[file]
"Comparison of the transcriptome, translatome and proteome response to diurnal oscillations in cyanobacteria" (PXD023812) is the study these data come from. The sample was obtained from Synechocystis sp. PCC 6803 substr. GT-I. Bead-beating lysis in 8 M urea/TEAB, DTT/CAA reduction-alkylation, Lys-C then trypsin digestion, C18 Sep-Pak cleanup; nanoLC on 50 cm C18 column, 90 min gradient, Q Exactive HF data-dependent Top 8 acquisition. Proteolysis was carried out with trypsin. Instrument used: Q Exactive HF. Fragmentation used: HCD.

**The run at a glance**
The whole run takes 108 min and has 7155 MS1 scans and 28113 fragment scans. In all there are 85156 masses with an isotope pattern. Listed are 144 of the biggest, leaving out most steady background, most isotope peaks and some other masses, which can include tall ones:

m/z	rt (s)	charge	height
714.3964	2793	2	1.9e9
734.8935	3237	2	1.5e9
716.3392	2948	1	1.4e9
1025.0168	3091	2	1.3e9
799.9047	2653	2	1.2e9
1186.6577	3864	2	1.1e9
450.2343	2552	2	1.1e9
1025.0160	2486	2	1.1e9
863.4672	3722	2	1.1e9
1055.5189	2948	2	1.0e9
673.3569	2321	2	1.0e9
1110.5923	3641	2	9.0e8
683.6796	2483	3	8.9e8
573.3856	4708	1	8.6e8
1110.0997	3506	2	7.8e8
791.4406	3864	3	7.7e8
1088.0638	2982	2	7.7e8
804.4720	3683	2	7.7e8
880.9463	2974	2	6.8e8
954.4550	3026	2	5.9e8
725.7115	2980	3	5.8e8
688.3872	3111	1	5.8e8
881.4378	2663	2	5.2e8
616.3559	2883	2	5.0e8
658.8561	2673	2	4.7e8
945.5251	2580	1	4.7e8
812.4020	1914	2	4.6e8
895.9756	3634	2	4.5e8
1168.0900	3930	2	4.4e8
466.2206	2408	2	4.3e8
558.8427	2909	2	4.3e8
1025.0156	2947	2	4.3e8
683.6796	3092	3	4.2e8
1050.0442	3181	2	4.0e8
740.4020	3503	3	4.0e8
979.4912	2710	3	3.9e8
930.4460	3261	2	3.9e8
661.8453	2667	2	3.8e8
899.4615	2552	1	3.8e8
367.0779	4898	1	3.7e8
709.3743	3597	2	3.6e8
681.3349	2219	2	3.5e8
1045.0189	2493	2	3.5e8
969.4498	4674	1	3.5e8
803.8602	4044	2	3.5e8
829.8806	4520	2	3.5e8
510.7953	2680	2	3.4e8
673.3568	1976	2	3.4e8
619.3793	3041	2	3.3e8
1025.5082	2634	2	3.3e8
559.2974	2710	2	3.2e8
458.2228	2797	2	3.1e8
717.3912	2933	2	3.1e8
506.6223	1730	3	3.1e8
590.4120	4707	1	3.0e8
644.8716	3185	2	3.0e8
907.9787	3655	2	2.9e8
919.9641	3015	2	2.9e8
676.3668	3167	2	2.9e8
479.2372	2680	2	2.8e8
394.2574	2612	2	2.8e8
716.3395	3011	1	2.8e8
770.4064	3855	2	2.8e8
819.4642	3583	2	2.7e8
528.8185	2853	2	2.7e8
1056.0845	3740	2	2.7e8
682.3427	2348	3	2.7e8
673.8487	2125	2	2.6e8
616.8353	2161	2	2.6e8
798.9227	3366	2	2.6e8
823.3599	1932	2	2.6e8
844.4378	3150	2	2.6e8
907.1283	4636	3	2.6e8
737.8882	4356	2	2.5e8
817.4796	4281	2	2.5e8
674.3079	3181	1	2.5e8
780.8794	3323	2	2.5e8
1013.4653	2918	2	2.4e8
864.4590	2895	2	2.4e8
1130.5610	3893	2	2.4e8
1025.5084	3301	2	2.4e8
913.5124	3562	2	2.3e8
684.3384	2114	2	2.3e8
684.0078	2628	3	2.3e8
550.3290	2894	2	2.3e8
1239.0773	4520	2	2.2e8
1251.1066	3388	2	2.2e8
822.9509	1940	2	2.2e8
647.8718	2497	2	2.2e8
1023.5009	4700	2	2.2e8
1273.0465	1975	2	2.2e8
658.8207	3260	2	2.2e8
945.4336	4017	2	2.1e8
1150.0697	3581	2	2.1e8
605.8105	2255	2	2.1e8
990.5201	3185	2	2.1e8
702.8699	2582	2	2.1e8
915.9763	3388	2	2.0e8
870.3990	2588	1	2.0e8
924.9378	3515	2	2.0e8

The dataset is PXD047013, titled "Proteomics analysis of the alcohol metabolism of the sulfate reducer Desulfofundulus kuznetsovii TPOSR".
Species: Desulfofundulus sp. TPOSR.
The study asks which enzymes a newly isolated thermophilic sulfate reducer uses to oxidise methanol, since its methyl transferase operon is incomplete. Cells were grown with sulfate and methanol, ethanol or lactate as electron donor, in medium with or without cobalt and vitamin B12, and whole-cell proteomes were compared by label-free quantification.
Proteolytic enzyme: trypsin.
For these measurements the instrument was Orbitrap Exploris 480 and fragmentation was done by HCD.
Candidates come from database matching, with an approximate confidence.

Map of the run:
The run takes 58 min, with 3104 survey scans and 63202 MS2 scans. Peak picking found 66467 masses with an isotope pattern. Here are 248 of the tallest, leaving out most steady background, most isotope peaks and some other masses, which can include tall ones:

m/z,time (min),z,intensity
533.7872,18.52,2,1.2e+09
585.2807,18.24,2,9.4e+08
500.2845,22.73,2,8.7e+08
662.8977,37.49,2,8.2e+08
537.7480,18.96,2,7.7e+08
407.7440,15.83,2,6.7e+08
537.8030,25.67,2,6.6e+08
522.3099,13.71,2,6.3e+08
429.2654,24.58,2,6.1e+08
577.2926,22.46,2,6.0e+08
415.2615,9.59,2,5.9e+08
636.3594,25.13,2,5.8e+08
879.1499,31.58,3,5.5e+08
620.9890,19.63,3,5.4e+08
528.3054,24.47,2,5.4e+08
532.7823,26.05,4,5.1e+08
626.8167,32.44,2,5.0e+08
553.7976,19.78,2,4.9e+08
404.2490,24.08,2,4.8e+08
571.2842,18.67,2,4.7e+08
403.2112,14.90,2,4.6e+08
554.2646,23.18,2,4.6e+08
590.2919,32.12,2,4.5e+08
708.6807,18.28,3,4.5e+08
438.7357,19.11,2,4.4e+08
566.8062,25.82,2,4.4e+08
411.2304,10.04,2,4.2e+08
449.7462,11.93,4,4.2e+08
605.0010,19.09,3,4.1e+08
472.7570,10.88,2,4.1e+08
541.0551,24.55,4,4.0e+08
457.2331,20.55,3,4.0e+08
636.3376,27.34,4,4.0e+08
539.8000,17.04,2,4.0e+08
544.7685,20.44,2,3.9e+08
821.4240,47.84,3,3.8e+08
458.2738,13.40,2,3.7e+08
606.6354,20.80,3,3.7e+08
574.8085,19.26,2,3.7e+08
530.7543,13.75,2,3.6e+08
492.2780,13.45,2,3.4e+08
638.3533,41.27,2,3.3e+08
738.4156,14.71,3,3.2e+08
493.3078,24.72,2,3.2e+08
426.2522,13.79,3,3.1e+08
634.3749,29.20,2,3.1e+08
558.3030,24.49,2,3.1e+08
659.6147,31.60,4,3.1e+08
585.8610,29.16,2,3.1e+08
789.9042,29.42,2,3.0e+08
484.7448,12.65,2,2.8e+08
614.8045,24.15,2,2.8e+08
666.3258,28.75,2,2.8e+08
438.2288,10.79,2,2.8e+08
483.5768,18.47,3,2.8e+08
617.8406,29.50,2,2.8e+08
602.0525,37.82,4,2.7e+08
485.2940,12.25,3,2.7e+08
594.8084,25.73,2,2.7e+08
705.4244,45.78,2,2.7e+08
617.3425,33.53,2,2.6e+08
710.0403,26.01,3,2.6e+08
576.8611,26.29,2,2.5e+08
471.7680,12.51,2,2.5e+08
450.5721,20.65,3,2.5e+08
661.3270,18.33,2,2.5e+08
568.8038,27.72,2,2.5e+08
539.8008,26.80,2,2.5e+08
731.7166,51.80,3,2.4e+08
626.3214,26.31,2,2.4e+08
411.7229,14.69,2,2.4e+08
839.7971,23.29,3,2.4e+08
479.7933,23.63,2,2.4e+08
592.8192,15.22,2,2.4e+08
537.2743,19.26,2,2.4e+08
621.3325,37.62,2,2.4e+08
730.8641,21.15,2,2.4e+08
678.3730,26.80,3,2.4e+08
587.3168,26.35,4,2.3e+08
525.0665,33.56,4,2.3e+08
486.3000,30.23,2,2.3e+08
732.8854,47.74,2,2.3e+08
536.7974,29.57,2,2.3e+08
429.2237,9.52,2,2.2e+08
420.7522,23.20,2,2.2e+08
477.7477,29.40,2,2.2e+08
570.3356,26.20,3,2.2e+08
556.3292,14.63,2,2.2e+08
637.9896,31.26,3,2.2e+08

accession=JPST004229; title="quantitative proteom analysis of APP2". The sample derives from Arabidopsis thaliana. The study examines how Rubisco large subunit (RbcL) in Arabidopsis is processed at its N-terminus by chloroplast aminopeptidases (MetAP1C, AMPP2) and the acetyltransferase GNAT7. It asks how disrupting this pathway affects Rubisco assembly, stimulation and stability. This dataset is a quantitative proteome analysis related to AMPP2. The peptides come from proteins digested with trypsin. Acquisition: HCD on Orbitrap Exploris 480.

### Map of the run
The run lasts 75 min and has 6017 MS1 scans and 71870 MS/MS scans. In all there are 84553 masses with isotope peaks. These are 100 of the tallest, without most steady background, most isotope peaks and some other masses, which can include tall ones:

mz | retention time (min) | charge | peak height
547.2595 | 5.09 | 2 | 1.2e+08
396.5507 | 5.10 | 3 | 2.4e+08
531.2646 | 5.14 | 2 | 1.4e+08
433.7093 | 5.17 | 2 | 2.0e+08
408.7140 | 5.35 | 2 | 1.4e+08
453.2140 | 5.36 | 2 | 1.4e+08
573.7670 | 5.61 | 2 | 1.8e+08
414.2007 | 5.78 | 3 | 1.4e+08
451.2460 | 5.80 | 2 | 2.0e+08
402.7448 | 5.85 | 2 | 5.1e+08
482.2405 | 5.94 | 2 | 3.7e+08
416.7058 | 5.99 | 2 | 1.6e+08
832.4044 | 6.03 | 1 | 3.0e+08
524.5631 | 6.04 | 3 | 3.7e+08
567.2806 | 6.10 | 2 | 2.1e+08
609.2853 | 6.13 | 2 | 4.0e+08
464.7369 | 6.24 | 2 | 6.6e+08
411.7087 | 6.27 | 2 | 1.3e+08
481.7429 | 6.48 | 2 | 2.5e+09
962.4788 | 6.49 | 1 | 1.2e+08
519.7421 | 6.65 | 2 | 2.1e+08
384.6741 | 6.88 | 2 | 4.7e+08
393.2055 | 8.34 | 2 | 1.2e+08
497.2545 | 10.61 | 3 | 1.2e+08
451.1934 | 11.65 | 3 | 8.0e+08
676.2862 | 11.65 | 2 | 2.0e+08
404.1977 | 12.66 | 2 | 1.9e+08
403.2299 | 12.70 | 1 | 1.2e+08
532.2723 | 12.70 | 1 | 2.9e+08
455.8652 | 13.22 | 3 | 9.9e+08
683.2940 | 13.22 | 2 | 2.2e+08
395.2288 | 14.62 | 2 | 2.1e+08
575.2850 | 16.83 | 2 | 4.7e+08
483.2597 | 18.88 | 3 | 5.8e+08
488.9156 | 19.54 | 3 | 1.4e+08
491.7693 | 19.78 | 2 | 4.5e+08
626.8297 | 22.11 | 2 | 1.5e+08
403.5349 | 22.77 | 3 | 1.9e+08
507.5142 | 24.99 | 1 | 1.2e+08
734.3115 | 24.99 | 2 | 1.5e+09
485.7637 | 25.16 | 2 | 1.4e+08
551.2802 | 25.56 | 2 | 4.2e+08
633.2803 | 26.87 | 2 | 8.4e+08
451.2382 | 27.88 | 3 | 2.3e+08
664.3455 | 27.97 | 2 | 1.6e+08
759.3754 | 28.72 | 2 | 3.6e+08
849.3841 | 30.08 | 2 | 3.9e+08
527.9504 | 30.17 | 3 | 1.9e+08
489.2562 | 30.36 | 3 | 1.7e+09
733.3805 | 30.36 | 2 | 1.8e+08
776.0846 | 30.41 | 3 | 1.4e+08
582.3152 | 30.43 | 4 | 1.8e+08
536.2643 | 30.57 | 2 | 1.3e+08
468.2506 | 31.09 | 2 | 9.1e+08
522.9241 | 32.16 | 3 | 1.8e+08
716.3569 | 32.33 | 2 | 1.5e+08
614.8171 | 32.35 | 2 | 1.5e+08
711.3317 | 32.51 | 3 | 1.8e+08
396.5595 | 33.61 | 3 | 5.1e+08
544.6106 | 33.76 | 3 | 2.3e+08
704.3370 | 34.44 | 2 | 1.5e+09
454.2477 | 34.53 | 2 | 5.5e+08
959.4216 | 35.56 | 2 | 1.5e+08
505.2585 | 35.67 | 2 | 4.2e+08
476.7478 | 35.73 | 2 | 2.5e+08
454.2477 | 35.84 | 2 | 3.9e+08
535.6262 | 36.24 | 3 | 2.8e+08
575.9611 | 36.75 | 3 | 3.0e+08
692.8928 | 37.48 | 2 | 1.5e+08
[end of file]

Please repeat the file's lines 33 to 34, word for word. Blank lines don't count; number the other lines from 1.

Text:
1168.0900	3930	2	4.4e8
466.2206	2408	2	4.3e8